"Look, gentle UMÁ," cried her Lord, "afar
  Seest thou the brightness of yon polar star?
  Like that unchanging ray thy faith must shine."
  Sobbing, she whispered, "Yes, for ever thine."

    The rite is o'er. Her joyful parents now
  At BRAHMÁ'S feet in duteous reverence bow.
  Then to fair UMÁ spake the gracious Power
  Who sits enthroned upon the lotus flower:
  "O beautiful lady, happy shalt thou be,
  And hero children shall be born of thee;"
  Then looked in silence: vain the hope to bless
  The bridegroom, ['S]IVA, with more happiness.

    Then from the altar, as prescribed of old,
  They turned, and rested upon seats of gold;
  And, as the holy books for men ordain,
  Were sprinkled duly with the moistened grain.
  High o'er their heads sweet Beauty's Queen displayed
  Upon a stem of reed a cool green shade,
  While the young lotus-leaves of which 'twas made
  Seemed, as they glistened to the wondering view,
  All richly pearled with drops of beady dew.
  In twofold language on each glorious head
  The Queen of Speech her richest blessings shed;
  In strong, pure, godlike utterance for his ear,
  To her in liquid tones, soft, beautifully clear.

    Now for awhile they gaze where maids divine
  In graceful play the expressive dance entwine;
  Whose eloquent motions, with an actor's art,
  Show to the life the passions of the heart.

    The rite was ended; then the heavenly band
  Prayed ['S]IVA, raising high the suppliant hand:
  "Now, for the dear sake of thy lovely bride,
  Have pity on the gentle God," they cried,
  "Whose tender body thy fierce wrath has slain:
  Give all his honour, all his might again."
  Well pleased, he smiled, and gracious answer gave:
  ['S]IVA himself now yields him KÁMA'S slave.
  When duly given, the great will ne'er despise
  The gentle pleading of the good and wise.

    Now have they left the wedded pair alone;
  And ['S]IVA takes her hand within his own
  To lead his darling to the bridal bower,
  Decked with bright gold and all her sumptuous dower.
  She blushes sweetly as her maidens there
  Look with arch smiles and glances on the pair;
  And for one moment, while the damsels stay,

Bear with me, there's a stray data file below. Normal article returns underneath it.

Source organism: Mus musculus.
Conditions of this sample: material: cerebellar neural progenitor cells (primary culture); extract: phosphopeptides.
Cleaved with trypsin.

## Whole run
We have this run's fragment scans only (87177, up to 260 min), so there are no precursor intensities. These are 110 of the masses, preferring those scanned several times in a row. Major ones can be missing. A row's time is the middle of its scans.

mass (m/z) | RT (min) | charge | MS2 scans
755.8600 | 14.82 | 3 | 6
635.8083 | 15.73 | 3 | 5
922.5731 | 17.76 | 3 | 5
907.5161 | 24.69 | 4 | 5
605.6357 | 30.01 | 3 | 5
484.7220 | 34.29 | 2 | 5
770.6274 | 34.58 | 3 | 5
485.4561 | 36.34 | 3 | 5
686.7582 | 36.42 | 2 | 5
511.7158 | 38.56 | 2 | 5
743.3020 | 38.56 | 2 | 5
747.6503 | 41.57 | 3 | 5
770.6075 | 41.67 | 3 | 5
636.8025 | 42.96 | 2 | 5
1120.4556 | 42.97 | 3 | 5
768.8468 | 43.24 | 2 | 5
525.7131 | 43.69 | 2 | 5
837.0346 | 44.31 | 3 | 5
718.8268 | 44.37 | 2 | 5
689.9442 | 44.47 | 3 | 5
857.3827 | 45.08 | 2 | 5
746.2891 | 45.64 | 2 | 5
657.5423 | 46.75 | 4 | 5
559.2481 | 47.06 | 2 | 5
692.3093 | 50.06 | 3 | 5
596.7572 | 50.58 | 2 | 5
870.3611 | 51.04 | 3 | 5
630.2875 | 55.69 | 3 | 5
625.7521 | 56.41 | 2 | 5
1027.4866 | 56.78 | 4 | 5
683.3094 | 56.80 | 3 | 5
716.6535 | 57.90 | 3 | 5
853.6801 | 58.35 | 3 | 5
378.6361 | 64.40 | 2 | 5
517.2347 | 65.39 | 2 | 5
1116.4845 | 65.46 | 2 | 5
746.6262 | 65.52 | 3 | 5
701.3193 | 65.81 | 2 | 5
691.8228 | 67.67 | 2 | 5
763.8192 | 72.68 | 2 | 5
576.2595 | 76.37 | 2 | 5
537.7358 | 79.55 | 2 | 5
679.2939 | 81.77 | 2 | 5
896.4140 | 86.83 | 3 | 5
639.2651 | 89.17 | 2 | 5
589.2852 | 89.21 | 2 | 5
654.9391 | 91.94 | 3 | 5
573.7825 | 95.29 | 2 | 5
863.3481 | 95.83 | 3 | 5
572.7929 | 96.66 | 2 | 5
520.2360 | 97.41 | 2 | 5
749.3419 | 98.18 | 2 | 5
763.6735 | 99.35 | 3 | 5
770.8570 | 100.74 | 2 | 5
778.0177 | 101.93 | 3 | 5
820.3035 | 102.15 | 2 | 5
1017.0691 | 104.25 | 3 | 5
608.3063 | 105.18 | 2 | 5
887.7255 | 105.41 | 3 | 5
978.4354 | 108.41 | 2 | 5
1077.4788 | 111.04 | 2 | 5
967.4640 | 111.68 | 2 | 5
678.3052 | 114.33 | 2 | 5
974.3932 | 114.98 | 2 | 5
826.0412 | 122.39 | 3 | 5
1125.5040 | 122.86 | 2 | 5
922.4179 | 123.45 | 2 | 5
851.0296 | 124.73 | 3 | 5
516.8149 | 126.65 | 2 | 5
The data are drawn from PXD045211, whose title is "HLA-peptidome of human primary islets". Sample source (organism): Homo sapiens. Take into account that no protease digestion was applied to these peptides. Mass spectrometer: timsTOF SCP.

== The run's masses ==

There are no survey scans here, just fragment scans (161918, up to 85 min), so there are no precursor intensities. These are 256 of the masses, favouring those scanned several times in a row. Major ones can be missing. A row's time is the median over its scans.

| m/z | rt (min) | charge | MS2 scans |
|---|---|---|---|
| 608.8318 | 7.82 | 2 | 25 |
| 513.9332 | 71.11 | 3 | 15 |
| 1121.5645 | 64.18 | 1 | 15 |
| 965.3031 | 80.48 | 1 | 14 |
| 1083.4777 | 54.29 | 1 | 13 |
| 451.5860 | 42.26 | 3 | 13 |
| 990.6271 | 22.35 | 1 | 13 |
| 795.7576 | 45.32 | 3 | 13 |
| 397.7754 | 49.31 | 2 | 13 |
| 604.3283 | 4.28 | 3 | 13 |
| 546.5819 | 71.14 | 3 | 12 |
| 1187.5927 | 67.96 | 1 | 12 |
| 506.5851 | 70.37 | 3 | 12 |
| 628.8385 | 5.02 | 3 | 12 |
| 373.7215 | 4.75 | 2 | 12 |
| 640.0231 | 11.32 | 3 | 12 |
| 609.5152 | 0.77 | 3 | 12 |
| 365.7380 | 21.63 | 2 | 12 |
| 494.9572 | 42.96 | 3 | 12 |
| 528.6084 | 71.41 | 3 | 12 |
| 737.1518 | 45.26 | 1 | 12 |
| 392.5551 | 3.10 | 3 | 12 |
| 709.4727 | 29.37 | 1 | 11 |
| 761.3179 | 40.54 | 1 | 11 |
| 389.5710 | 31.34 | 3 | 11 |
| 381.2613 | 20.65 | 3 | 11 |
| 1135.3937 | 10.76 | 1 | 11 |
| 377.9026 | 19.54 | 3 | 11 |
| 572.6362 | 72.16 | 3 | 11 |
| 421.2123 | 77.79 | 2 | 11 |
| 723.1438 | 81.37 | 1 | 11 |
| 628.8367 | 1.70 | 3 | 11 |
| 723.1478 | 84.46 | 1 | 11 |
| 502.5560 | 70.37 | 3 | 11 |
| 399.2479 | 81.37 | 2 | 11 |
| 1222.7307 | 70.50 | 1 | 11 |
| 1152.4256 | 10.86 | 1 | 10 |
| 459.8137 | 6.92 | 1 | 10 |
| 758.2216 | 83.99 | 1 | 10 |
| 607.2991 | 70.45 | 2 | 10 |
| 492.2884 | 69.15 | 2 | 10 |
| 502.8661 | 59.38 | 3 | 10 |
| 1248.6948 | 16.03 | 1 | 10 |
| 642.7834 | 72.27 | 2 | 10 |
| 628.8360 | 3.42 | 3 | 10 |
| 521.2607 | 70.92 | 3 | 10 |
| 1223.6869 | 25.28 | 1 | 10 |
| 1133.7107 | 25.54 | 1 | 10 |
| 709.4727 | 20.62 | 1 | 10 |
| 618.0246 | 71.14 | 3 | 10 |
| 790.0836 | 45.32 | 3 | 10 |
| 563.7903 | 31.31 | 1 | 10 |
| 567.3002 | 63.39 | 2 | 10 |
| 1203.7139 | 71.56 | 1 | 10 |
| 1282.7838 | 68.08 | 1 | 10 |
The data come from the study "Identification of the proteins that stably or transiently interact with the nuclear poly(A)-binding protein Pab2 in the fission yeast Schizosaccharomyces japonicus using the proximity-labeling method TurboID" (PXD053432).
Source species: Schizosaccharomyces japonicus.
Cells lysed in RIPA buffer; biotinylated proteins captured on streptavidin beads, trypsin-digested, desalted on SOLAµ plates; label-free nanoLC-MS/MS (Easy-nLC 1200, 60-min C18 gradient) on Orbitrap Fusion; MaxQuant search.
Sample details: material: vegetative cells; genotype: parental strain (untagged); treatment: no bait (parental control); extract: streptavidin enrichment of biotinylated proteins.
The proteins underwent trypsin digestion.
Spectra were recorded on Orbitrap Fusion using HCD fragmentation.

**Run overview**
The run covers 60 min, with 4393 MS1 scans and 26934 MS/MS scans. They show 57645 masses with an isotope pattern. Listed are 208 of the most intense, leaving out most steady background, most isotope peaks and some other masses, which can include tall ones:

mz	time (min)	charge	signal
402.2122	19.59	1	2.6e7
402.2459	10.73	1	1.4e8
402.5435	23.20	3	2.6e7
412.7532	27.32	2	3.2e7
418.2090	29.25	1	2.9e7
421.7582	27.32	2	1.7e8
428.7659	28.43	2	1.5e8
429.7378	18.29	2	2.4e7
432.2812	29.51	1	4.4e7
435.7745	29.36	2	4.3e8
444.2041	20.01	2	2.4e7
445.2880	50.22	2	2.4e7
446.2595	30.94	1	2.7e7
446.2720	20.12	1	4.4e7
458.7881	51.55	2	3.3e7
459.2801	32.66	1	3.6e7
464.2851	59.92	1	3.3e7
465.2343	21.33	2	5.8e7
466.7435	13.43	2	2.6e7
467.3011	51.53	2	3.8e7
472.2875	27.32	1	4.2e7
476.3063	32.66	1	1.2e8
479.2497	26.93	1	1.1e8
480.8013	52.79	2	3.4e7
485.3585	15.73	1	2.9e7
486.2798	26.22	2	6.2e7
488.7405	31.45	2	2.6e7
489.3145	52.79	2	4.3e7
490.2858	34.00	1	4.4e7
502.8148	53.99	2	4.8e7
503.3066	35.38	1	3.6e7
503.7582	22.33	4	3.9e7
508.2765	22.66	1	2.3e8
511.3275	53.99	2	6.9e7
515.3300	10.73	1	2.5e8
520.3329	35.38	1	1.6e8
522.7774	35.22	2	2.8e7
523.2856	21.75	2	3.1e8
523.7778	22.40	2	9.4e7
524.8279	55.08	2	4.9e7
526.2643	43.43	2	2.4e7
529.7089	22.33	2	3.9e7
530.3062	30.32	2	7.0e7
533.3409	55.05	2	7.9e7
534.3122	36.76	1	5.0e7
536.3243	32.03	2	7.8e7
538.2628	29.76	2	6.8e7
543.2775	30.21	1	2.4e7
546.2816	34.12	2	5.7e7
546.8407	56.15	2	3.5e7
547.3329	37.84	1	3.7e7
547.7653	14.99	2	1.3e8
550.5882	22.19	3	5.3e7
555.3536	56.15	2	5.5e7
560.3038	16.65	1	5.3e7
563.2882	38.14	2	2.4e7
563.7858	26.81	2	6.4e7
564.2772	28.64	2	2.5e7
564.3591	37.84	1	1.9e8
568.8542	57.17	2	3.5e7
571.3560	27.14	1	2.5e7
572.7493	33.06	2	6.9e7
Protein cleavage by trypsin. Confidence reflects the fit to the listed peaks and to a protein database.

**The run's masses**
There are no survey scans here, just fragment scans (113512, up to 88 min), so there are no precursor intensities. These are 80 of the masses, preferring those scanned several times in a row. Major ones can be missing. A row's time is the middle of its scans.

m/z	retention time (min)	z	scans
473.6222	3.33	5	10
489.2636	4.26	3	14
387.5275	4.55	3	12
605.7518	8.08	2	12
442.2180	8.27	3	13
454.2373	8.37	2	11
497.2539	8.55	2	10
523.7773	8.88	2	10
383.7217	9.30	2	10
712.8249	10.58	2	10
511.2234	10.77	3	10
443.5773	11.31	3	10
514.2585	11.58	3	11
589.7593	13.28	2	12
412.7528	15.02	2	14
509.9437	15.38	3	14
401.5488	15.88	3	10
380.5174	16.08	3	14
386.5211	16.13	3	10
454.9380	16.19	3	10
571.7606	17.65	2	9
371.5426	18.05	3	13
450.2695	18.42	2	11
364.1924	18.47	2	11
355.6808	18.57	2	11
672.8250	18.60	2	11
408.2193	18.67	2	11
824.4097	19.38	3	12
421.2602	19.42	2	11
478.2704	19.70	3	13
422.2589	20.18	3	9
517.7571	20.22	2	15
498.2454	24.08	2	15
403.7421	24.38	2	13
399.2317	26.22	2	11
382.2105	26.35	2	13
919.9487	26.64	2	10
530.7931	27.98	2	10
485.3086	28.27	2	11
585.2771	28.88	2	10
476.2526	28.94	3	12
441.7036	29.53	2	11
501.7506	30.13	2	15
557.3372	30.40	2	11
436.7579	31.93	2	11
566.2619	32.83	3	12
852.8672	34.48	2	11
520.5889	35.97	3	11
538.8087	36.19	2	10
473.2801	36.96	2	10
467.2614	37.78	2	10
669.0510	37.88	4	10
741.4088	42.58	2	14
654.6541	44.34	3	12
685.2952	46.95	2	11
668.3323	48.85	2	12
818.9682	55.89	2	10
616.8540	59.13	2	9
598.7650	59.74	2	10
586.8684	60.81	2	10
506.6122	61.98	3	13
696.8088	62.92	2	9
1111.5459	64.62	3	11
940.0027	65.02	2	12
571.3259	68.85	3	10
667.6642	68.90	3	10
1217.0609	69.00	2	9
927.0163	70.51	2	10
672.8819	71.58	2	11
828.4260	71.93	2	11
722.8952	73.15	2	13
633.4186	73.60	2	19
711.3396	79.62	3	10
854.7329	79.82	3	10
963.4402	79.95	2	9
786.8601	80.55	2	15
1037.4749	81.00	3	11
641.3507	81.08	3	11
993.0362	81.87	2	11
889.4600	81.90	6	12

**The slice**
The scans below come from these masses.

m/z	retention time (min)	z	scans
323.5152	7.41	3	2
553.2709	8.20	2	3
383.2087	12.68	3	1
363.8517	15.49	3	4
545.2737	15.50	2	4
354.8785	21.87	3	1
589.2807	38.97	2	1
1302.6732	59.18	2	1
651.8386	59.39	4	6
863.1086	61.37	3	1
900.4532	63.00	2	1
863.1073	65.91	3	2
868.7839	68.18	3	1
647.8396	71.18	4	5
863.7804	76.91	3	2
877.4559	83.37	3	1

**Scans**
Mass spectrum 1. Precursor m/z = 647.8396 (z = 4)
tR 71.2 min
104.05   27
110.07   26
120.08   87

From him she loves turns her dear face away.



NOTES.


_CANTO FIRST._

The Hindú Deity of War, the leader of the celestial armies, is known
by the names Kártikeya and Skanda. He is represented with six faces
and corresponding arms, and is mounted upon a peacock.

_Himálaya._] Mansion of Snow; from _hima_, snow, and _álaya_, mansion.
The accent is on the _second_ syllable.

_Prithu._] It is said that in the reign of this fabulous monarch,
gods, saints, demons, and other supernatural beings, drained or
_milked_ from the earth various treasures, appointing severally one of
their own class as the recipient, or _Calf_, to use the word of the
legend. Himálaya was thus highly favoured by the sacred Mount Meru,
and the other hills. The story is found in the sixth chapter of the
_Harivansa_, which forms a supplement to the _Mahabhárat_.

_Still the fair pearls_, &c.] It was the belief of the Hindús that
elephants wore these precious jewels in their heads.

_Till heavenly minstrels_, &c.] A class of demi-gods, the songsters of
the Hindú Paradise, or Indra's heaven.

_There magic herbs_, &c.] Frequent allusion is made by Kálidás and
other Sanskrit poets to a phosphoric light emitted by plants at night.

_E'en the wild kine_, &c.] The _Chouri_, or long brush, used to whisk
off insects and flies, was with the Hindús what the sceptre is with
us. It was usually made of the tail-hairs of the _Yak_, or _Bos
Grunniens_. Thus the poet represents these animals as doing honour to
the Monarch of Mountains with these emblems of sovereignty.

_That the bright Seven._] The Hindús call the constellation _Ursa
Major_ the seven Rishis, or Saints. They will appear as actors in the
course of the poem.

_And once when Indra's might._] We learn from the _Rámáyana_ that the
mountains were originally furnished with wings, and that they flew
through the air with the speed of the wind. For fear lest they should
suddenly fall in their flight, Indra, King of the Gods, struck off
their pinions with his thunderbolt; but Maináka was preserved from a
similar fate by the friendship of Ocean, to whom he fled for refuge.

_Born once again_, &c.] The reader will remember the Hindú belief in
the Transmigration of Souls. The story alluded to by the poet is
this:--"_Daksha_ was the son of _Brahmá_ and father of _Satí_, whom,
at the recommendation of the _Rishis_, or Sages, he espoused to
_['S]iva_, but he was never wholly reconciled to the uncouth figure
and practices of his son-in-law. Having undertaken to celebrate a
solemn sacrifice, he invited all the Gods except _['S]iva_, which so
incensed _Satí_, that she threw herself into the sacrificial
fire."--(Wilson, Specimens of Hindú Theatre, Vol. II. p. 263.) The
name of _Satí_, meaning good, true, chaste woman, is the modern